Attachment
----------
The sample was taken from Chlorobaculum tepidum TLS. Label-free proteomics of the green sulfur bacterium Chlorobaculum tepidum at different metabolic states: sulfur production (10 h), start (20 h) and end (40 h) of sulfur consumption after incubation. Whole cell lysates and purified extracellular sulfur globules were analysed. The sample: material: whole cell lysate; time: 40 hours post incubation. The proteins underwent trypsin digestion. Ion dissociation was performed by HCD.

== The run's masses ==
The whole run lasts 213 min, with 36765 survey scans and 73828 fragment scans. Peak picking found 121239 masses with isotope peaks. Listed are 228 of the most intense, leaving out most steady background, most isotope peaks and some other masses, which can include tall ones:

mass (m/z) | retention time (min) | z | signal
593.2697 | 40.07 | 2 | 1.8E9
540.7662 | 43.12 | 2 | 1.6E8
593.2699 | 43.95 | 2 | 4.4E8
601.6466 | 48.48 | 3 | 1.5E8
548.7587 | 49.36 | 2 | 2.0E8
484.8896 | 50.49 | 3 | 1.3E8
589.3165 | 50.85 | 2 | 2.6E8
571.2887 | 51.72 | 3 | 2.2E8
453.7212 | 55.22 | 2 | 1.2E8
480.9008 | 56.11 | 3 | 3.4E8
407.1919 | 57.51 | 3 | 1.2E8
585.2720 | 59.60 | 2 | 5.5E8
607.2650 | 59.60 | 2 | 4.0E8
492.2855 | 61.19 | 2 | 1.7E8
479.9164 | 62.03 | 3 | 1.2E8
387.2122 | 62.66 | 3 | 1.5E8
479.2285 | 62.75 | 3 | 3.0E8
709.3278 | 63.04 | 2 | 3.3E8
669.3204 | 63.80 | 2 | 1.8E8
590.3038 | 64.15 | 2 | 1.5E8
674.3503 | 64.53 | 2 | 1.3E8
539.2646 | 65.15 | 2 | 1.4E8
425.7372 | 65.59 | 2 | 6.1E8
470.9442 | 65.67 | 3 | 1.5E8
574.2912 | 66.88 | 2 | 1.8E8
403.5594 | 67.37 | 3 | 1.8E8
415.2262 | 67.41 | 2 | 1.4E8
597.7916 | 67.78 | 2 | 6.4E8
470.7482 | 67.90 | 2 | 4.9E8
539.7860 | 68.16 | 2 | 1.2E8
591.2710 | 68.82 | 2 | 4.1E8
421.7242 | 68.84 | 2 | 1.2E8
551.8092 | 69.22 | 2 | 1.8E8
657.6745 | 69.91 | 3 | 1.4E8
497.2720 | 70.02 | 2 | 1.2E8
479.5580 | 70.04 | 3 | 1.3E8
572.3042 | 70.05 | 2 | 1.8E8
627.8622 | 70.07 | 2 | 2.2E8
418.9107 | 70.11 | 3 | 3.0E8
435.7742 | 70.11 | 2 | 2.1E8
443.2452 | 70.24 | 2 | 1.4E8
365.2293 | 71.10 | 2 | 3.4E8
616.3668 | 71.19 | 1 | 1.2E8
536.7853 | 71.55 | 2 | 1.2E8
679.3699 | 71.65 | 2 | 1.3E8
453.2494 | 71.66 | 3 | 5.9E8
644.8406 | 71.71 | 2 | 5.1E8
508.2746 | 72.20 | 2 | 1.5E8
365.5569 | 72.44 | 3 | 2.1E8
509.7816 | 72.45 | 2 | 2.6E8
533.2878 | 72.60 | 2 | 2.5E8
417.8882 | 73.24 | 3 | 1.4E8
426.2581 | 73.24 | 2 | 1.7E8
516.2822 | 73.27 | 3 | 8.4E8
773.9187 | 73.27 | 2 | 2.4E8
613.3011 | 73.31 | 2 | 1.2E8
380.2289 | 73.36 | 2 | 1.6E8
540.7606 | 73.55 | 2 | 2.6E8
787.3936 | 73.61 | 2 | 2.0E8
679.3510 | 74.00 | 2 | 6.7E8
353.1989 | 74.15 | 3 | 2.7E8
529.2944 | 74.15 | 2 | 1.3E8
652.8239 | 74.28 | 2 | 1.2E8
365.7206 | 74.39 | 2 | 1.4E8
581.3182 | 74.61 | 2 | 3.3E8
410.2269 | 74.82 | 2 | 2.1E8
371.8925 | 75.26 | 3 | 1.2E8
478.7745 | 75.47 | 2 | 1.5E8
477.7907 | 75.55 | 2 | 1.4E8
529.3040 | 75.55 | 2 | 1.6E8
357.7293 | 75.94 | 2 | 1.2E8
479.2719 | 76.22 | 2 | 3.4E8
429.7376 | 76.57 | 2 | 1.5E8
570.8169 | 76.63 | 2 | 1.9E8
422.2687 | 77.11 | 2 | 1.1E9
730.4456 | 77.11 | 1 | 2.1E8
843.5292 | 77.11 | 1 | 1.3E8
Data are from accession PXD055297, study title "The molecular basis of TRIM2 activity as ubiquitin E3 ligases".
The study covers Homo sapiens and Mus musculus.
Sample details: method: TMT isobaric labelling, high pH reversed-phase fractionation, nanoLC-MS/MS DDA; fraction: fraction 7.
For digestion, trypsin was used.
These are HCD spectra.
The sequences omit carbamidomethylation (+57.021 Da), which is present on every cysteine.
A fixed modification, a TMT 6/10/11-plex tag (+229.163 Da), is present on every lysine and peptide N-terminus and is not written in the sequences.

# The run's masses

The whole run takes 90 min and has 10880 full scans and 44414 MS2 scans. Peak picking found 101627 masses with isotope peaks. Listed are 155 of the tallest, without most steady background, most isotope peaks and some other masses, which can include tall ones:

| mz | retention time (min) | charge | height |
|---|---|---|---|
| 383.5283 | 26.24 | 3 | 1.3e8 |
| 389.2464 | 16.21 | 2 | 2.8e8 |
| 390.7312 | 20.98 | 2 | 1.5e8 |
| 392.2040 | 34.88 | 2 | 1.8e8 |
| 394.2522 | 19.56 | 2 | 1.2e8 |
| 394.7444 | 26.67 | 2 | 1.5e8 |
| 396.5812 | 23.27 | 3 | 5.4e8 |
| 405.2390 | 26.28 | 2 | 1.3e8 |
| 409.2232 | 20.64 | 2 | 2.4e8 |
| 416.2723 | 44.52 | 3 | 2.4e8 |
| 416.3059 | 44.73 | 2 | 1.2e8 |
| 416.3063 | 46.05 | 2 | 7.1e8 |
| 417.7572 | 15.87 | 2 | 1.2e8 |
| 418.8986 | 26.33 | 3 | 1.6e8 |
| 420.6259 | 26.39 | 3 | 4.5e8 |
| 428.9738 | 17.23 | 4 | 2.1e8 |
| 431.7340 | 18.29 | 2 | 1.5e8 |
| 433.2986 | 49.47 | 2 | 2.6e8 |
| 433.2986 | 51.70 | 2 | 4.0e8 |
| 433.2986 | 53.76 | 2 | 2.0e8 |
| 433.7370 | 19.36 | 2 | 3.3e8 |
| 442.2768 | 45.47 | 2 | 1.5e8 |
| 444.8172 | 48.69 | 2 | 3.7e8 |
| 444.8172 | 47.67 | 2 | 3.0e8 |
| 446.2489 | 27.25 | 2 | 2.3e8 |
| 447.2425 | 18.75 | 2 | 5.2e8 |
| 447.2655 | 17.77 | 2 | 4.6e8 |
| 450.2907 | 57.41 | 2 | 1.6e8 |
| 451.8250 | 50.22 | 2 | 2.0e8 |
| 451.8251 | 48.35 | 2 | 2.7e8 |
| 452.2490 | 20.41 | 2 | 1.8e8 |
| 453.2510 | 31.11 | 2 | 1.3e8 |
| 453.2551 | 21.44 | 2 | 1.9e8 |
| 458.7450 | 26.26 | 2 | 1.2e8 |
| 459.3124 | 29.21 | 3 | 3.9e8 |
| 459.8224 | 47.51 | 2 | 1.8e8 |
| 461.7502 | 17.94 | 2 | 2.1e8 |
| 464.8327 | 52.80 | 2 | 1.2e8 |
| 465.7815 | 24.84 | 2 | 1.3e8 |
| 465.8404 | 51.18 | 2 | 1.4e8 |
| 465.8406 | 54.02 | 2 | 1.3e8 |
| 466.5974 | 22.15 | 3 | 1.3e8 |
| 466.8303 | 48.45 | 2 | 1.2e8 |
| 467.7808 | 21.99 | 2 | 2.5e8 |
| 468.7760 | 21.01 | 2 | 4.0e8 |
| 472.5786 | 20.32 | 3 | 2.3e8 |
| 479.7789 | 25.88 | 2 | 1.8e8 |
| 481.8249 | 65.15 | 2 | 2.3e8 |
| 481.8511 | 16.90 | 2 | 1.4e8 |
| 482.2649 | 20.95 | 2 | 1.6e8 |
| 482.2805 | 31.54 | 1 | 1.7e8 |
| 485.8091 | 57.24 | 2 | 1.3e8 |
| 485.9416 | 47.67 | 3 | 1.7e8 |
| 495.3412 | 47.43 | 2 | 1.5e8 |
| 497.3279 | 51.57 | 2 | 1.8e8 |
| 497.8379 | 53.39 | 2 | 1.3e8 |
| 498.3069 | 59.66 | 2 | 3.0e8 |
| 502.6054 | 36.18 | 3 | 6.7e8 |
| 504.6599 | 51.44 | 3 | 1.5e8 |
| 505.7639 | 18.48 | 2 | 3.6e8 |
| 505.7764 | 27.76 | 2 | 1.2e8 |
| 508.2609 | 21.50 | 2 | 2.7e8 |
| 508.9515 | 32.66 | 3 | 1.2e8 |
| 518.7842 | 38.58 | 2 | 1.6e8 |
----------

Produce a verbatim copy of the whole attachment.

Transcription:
The sample was taken from Chlorobaculum tepidum TLS. Label-free proteomics of the green sulfur bacterium Chlorobaculum tepidum at different metabolic states: sulfur production (10 h), start (20 h) and end (40 h) of sulfur consumption after incubation. Whole cell lysates and purified extracellular sulfur globules were analysed. The sample: material: whole cell lysate; time: 40 hours post incubation. The proteins underwent trypsin digestion. Ion dissociation was performed by HCD.

== The run's masses ==
The whole run lasts 213 min, with 36765 survey scans and 73828 fragment scans. Peak picking found 121239 masses with isotope peaks. Listed are 228 of the most intense, leaving out most steady background, most isotope peaks and some other masses, which can include tall ones:

mass (m/z) | retention time (min) | z | signal
593.2697 | 40.07 | 2 | 1.8E9
540.7662 | 43.12 | 2 | 1.6E8
593.2699 | 43.95 | 2 | 4.4E8
601.6466 | 48.48 | 3 | 1.5E8
548.7587 | 49.36 | 2 | 2.0E8
484.8896 | 50.49 | 3 | 1.3E8
589.3165 | 50.85 | 2 | 2.6E8
571.2887 | 51.72 | 3 | 2.2E8
453.7212 | 55.22 | 2 | 1.2E8
480.9008 | 56.11 | 3 | 3.4E8
407.1919 | 57.51 | 3 | 1.2E8
585.2720 | 59.60 | 2 | 5.5E8
607.2650 | 59.60 | 2 | 4.0E8
492.2855 | 61.19 | 2 | 1.7E8
479.9164 | 62.03 | 3 | 1.2E8
387.2122 | 62.66 | 3 | 1.5E8
479.2285 | 62.75 | 3 | 3.0E8
709.3278 | 63.04 | 2 | 3.3E8
669.3204 | 63.80 | 2 | 1.8E8
590.3038 | 64.15 | 2 | 1.5E8
674.3503 | 64.53 | 2 | 1.3E8
539.2646 | 65.15 | 2 | 1.4E8
425.7372 | 65.59 | 2 | 6.1E8
470.9442 | 65.67 | 3 | 1.5E8
574.2912 | 66.88 | 2 | 1.8E8
403.5594 | 67.37 | 3 | 1.8E8
415.2262 | 67.41 | 2 | 1.4E8
597.7916 | 67.78 | 2 | 6.4E8
470.7482 | 67.90 | 2 | 4.9E8
539.7860 | 68.16 | 2 | 1.2E8
591.2710 | 68.82 | 2 | 4.1E8
421.7242 | 68.84 | 2 | 1.2E8
551.8092 | 69.22 | 2 | 1.8E8
657.6745 | 69.91 | 3 | 1.4E8
497.2720 | 70.02 | 2 | 1.2E8
479.5580 | 70.04 | 3 | 1.3E8
572.3042 | 70.05 | 2 | 1.8E8
627.8622 | 70.07 | 2 | 2.2E8
418.9107 | 70.11 | 3 | 3.0E8
435.7742 | 70.11 | 2 | 2.1E8
443.2452 | 70.24 | 2 | 1.4E8
365.2293 | 71.10 | 2 | 3.4E8
616.3668 | 71.19 | 1 | 1.2E8
536.7853 | 71.55 | 2 | 1.2E8
679.3699 | 71.65 | 2 | 1.3E8
453.2494 | 71.66 | 3 | 5.9E8
644.8406 | 71.71 | 2 | 5.1E8
508.2746 | 72.20 | 2 | 1.5E8
365.5569 | 72.44 | 3 | 2.1E8
509.7816 | 72.45 | 2 | 2.6E8
533.2878 | 72.60 | 2 | 2.5E8
417.8882 | 73.24 | 3 | 1.4E8
426.2581 | 73.24 | 2 | 1.7E8
516.2822 | 73.27 | 3 | 8.4E8
773.9187 | 73.27 | 2 | 2.4E8
613.3011 | 73.31 | 2 | 1.2E8
380.2289 | 73.36 | 2 | 1.6E8
540.7606 | 73.55 | 2 | 2.6E8
787.3936 | 73.61 | 2 | 2.0E8
679.3510 | 74.00 | 2 | 6.7E8
353.1989 | 74.15 | 3 | 2.7E8
529.2944 | 74.15 | 2 | 1.3E8
652.8239 | 74.28 | 2 | 1.2E8
365.7206 | 74.39 | 2 | 1.4E8
581.3182 | 74.61 | 2 | 3.3E8
410.2269 | 74.82 | 2 | 2.1E8
371.8925 | 75.26 | 3 | 1.2E8
478.7745 | 75.47 | 2 | 1.5E8
477.7907 | 75.55 | 2 | 1.4E8
529.3040 | 75.55 | 2 | 1.6E8
357.7293 | 75.94 | 2 | 1.2E8
479.2719 | 76.22 | 2 | 3.4E8
429.7376 | 76.57 | 2 | 1.5E8
570.8169 | 76.63 | 2 | 1.9E8
422.2687 | 77.11 | 2 | 1.1E9
730.4456 | 77.11 | 1 | 2.1E8
843.5292 | 77.11 | 1 | 1.3E8
Data are from accession PXD055297, study title "The molecular basis of TRIM2 activity as ubiquitin E3 ligases".
The study covers Homo sapiens and Mus musculus.
Sample details: method: TMT isobaric labelling, high pH reversed-phase fractionation, nanoLC-MS/MS DDA; fraction: fraction 7.
For digestion, trypsin was used.
These are HCD spectra.
The sequences omit carbamidomethylation (+57.021 Da), which is present on every cysteine.
A fixed modification, a TMT 6/10/11-plex tag (+229.163 Da), is present on every lysine and peptide N-terminus and is not written in the sequences.

# The run's masses

The whole run takes 90 min and has 10880 full scans and 44414 MS2 scans. Peak picking found 101627 masses with isotope peaks. Listed are 155 of the tallest, without most steady background, most isotope peaks and some other masses, which can include tall ones:

| mz | retention time (min) | charge | height |
|---|---|---|---|
| 383.5283 | 26.24 | 3 | 1.3e8 |
| 389.2464 | 16.21 | 2 | 2.8e8 |
| 390.7312 | 20.98 | 2 | 1.5e8 |
| 392.2040 | 34.88 | 2 | 1.8e8 |
| 394.2522 | 19.56 | 2 | 1.2e8 |
| 394.7444 | 26.67 | 2 | 1.5e8 |
| 396.5812 | 23.27 | 3 | 5.4e8 |
| 405.2390 | 26.28 | 2 | 1.3e8 |
| 409.2232 | 20.64 | 2 | 2.4e8 |
| 416.2723 | 44.52 | 3 | 2.4e8 |
| 416.3059 | 44.73 | 2 | 1.2e8 |
| 416.3063 | 46.05 | 2 | 7.1e8 |
| 417.7572 | 15.87 | 2 | 1.2e8 |
| 418.8986 | 26.33 | 3 | 1.6e8 |
| 420.6259 | 26.39 | 3 | 4.5e8 |
| 428.9738 | 17.23 | 4 | 2.1e8 |
| 431.7340 | 18.29 | 2 | 1.5e8 |
| 433.2986 | 49.47 | 2 | 2.6e8 |
| 433.2986 | 51.70 | 2 | 4.0e8 |
| 433.2986 | 53.76 | 2 | 2.0e8 |
| 433.7370 | 19.36 | 2 | 3.3e8 |
| 442.2768 | 45.47 | 2 | 1.5e8 |
| 444.8172 | 48.69 | 2 | 3.7e8 |
| 444.8172 | 47.67 | 2 | 3.0e8 |
| 446.2489 | 27.25 | 2 | 2.3e8 |
| 447.2425 | 18.75 | 2 | 5.2e8 |
| 447.2655 | 17.77 | 2 | 4.6e8 |
| 450.2907 | 57.41 | 2 | 1.6e8 |
| 451.8250 | 50.22 | 2 | 2.0e8 |
| 451.8251 | 48.35 | 2 | 2.7e8 |
| 452.2490 | 20.41 | 2 | 1.8e8 |
| 453.2510 | 31.11 | 2 | 1.3e8 |
| 453.2551 | 21.44 | 2 | 1.9e8 |
| 458.7450 | 26.26 | 2 | 1.2e8 |
| 459.3124 | 29.21 | 3 | 3.9e8 |
| 459.8224 | 47.51 | 2 | 1.8e8 |
| 461.7502 | 17.94 | 2 | 2.1e8 |
| 464.8327 | 52.80 | 2 | 1.2e8 |
| 465.7815 | 24.84 | 2 | 1.3e8 |
| 465.8404 | 51.18 | 2 | 1.4e8 |
| 465.8406 | 54.02 | 2 | 1.3e8 |
| 466.5974 | 22.15 | 3 | 1.3e8 |
| 466.8303 | 48.45 | 2 | 1.2e8 |
| 467.7808 | 21.99 | 2 | 2.5e8 |
| 468.7760 | 21.01 | 2 | 4.0e8 |
| 472.5786 | 20.32 | 3 | 2.3e8 |
| 479.7789 | 25.88 | 2 | 1.8e8 |
| 481.8249 | 65.15 | 2 | 2.3e8 |
| 481.8511 | 16.90 | 2 | 1.4e8 |
| 482.2649 | 20.95 | 2 | 1.6e8 |
| 482.2805 | 31.54 | 1 | 1.7e8 |
| 485.8091 | 57.24 | 2 | 1.3e8 |
| 485.9416 | 47.67 | 3 | 1.7e8 |
| 495.3412 | 47.43 | 2 | 1.5e8 |
| 497.3279 | 51.57 | 2 | 1.8e8 |
| 497.8379 | 53.39 | 2 | 1.3e8 |
| 498.3069 | 59.66 | 2 | 3.0e8 |
| 502.6054 | 36.18 | 3 | 6.7e8 |
| 504.6599 | 51.44 | 3 | 1.5e8 |
| 505.7639 | 18.48 | 2 | 3.6e8 |
| 505.7764 | 27.76 | 2 | 1.2e8 |
| 508.2609 | 21.50 | 2 | 2.7e8 |
| 508.9515 | 32.66 | 3 | 1.2e8 |
| 518.7842 | 38.58 | 2 | 1.6e8 |